Tuesday, March 12, 2013

Co-Sleeping Causing Problems For this Marriage

Dear Tazi:

My husband and I are having a disagreement about co-sleeping with our children, ages 3 and 5. They enjoy crawling into bed with us in the middle of the night, and I like having them to cuddle with, too. My husband would prefer that they sleep in their own beds, and has argued that our bed is not large enough for the four of us (and then asks if I "get" what he means!).

Tazi, I chose to ignore my husband's veiled comment, took what he said literally, and suggested that we buy a larger bed. He flew off the handle and told me in no uncertain terms that children do not belong in the marital bed past infancy. He has offered to compromise and allow the children to come in and cuddle on weekend mornings, but is insisting that they sleep in their own beds through the night, every night. I think this is still far too harsh; they are still young, and obviously need their mother with them through the night. I counter-offered with the idea of moving the children's beds into our room, but he outright refused to hear about it.

My husband is threatening to start sleeping on the couch if I don't do things his way. I told him that I will not compromise when it comes to our children. We are at an impasse, and he refuses to go to marital counseling over this issue. I think it is because he knows the counselor will side with me. Who do you think is right, Tazi?

Cuddle Mama

Dear Cuddle Mama:

Oh, my aching kitten head! You have more issues than you realize, starting with the fraying of your marital relationship. If your husband is threatening to sleep on the couch as opposed to just picking up the kids and putting them back in their own beds there is something deeper happening here.

I want to start by saying that I like your husband's compromise. Cuddle time as a family is a good way to strengthen the bonds between parents and children, and many families enjoy "family bed" time when everyone - including the family pets - snuggle together in Mom and Dad's bed. This occurs, however, when everyone is conscious or in a semi-conscious state and is aware of each other's presence. A sleeping child will be happy holding a cherished stuffed toy. A husband who would prefer to hold his wife is very aware that there is someone coming in between the two of them.

Your husband's point of view on the issue...

So often, once the children are born, the husband's need for attention and love end up coming second to the wants of the child (note that I said the child's "wants", not "needs"). Many men can deal with this during waking hours, knowing that once the bedroom door closes their wife will be all theirs - even if nothing more than a restful night's sleep is occurring. By allowing your children to sleep with you through the night, you are putting a barrier - both physically and emotionally - between you and your husband. You are also not doing your children any favors. You are creating an unhealthy dependency that needs to be broken - for the sake of both your marriage and your children, and even yourself. Your elder child is reaching an age where s/he will be looking to expand his or her horizons beyond your embracing arms, and your younger one will soon follow.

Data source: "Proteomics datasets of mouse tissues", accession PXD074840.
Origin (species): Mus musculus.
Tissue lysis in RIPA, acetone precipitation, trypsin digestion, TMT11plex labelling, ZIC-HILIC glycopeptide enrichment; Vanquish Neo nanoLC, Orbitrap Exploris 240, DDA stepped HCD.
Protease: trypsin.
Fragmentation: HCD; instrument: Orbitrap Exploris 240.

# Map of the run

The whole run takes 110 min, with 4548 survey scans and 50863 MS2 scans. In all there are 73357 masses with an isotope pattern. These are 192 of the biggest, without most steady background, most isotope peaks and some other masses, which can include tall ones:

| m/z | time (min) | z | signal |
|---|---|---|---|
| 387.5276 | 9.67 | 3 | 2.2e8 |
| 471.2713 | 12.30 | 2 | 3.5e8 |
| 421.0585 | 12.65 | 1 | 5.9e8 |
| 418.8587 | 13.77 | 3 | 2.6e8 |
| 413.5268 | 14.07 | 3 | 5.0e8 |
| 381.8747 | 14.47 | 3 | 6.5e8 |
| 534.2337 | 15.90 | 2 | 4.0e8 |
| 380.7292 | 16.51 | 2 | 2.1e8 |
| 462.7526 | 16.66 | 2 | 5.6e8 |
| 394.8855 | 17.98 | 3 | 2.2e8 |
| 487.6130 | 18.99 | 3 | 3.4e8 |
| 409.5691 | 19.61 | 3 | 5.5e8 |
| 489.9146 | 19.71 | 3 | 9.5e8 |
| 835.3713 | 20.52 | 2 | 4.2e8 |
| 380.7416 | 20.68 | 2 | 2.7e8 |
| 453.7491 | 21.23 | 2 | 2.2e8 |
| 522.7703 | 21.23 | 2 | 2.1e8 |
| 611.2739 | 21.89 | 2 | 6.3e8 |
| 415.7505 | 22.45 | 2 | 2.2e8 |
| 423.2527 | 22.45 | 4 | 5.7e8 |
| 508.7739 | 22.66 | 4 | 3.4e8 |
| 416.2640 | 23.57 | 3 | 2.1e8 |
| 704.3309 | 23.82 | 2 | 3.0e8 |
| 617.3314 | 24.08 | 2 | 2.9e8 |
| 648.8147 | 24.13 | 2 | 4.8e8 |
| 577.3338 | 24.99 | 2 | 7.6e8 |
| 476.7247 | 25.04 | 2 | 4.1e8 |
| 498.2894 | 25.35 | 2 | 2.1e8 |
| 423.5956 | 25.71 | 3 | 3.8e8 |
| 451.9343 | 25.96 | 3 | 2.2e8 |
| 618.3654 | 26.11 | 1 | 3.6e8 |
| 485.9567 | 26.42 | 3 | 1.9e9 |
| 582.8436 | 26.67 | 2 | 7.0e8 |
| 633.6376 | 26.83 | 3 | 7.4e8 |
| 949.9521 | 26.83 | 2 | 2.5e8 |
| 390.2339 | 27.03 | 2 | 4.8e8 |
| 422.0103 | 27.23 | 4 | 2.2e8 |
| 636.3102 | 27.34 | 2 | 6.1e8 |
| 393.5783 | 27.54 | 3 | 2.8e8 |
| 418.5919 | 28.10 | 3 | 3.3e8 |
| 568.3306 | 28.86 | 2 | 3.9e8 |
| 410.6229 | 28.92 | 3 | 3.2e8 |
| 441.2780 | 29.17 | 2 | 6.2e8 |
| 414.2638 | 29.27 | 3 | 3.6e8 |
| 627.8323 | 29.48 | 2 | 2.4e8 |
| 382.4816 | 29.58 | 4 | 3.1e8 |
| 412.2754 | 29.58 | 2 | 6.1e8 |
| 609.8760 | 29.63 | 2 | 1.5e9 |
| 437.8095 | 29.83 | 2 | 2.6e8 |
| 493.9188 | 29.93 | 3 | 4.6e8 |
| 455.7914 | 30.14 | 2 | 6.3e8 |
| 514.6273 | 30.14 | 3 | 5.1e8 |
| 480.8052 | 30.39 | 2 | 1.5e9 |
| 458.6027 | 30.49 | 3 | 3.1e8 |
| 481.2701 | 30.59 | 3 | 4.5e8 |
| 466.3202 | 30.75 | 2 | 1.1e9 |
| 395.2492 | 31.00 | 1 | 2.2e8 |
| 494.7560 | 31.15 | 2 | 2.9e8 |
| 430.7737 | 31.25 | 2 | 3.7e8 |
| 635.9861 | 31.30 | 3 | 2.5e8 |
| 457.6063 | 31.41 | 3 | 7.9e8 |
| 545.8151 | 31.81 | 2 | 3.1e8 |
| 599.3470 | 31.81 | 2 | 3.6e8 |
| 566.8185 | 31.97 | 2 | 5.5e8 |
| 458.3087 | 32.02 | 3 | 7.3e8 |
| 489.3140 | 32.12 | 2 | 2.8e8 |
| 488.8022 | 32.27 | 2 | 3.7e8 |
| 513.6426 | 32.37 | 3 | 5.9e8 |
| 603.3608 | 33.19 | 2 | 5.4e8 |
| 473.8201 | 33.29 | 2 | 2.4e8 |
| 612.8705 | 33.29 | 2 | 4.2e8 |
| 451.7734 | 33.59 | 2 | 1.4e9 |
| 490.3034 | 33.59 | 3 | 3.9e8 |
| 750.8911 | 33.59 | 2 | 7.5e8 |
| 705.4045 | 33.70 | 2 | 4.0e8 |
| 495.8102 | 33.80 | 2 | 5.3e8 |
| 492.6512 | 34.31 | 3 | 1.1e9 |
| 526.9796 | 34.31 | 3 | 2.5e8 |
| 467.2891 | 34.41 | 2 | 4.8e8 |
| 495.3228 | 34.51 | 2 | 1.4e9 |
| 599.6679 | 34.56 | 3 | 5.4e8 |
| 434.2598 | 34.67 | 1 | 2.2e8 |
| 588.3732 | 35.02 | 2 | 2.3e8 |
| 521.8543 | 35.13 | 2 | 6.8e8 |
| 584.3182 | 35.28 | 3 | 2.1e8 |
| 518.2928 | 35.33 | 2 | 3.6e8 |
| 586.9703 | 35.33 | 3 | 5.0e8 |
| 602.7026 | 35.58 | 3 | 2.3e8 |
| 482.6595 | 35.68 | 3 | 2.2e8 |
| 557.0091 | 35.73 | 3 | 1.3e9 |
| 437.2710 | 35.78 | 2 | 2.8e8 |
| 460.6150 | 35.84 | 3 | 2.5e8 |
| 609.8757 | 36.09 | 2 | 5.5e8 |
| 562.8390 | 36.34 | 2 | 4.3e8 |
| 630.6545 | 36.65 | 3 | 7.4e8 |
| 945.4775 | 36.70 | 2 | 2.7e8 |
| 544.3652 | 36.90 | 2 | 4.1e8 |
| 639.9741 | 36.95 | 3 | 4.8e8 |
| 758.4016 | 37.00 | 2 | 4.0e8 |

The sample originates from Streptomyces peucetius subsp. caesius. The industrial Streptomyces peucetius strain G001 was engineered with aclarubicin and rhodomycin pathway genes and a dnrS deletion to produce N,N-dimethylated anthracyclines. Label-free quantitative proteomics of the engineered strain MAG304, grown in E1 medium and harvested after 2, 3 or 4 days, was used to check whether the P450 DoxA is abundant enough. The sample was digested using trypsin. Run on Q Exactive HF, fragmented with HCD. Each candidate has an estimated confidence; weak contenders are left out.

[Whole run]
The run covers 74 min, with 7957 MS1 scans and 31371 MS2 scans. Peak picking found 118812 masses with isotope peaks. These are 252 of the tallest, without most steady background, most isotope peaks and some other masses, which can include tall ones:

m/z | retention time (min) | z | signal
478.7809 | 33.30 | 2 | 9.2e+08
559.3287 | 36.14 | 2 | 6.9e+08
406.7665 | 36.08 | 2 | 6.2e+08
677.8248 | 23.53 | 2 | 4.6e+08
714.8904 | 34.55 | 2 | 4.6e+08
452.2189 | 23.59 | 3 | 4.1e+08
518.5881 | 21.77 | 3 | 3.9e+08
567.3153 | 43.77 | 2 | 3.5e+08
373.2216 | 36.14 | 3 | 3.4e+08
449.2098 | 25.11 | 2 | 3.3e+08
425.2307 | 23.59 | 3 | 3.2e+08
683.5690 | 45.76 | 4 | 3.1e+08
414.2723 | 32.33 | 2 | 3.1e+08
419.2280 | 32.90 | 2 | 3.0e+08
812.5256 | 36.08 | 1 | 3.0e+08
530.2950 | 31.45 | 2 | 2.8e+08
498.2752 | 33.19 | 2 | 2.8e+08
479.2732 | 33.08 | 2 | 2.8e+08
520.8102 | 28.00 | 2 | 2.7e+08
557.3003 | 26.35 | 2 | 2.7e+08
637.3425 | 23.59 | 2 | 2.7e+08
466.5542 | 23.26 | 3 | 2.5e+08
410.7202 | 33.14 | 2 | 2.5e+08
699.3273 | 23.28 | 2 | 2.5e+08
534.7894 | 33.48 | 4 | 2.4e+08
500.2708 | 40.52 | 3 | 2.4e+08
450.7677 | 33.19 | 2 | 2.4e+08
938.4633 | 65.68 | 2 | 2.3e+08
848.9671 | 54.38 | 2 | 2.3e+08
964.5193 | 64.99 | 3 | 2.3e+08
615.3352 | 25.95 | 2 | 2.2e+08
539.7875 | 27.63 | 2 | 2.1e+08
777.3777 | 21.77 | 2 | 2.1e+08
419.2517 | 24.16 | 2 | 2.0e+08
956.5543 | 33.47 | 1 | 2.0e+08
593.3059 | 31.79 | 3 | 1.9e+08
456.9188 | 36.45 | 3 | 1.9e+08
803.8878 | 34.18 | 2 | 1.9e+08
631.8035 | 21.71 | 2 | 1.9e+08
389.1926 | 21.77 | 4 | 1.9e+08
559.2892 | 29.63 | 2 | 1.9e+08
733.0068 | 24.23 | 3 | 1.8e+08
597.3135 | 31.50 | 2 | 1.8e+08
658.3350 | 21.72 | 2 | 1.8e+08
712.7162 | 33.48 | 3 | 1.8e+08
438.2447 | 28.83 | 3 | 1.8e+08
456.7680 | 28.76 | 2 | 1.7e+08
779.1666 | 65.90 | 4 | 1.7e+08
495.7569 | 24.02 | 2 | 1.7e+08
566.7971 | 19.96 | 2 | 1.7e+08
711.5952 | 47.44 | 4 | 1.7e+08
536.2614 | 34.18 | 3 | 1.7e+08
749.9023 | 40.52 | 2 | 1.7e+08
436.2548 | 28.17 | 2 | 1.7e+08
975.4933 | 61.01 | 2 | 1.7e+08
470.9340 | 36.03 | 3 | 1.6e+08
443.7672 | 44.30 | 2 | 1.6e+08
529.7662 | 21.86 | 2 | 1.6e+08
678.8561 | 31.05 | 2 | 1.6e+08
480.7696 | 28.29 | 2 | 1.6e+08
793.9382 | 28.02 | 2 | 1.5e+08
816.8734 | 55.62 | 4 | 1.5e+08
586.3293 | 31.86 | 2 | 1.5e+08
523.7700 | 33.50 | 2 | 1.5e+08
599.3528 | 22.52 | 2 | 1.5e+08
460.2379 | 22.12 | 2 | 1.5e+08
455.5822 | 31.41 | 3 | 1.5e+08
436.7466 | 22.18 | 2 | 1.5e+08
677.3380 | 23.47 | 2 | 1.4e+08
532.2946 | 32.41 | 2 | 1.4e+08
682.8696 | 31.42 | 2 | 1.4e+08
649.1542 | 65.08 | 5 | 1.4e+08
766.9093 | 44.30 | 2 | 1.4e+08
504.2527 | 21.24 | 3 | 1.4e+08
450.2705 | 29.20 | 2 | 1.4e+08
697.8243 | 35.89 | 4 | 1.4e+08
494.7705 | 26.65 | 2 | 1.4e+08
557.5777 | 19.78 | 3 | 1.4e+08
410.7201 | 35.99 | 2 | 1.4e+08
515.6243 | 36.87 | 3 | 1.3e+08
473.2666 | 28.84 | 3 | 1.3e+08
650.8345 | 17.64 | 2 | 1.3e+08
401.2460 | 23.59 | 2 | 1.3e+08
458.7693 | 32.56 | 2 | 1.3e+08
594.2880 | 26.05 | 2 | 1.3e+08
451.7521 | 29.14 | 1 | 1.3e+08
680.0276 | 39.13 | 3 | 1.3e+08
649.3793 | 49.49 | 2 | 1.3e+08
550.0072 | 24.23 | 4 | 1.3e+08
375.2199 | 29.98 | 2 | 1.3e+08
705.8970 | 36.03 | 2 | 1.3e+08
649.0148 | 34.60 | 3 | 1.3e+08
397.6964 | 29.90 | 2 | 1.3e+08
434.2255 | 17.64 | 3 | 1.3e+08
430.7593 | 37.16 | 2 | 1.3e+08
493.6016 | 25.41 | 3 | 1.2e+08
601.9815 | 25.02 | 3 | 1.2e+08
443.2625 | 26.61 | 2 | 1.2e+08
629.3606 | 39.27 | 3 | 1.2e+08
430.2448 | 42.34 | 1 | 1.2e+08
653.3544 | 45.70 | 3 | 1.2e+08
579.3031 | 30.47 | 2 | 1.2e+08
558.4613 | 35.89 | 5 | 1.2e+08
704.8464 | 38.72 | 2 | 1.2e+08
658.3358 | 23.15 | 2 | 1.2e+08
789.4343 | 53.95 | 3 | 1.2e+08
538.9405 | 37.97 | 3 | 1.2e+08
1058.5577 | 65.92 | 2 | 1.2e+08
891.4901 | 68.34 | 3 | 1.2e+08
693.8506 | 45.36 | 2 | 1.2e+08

Furthermore, scientific studies have shown the children who co-sleep past infancy have a greater degree of sleep disturbance and a higher incidence of poor behavior, presumably from a lack of sleep. If your children are waking in the middle of the night to come into your bed, their sleep cycle has been broken.

A recently published Japanese study showed that sharing a bedroom with a child (though not necessarily co-sleeping with them) resulted in sleep disturbance among 87% of children studied. Scientists presume that this is because parents, who have a later bedtime than their children, would pull their child from deep sleep upon entering the room. Before you think I am suggesting that you and your husband go to bed when your children do, know that I am not; the same study showed that this practice upset parental sleep cycles, and made them irritable. No child wants an irritable parent. For the sake of all put the kids back in their own beds and seek marital counseling for the widening gap between you and your husband.


Ask Tazi! is ghostwritten by a human with a Bachelors of Arts in Communications. Tazi-Kat is not really a talking feline.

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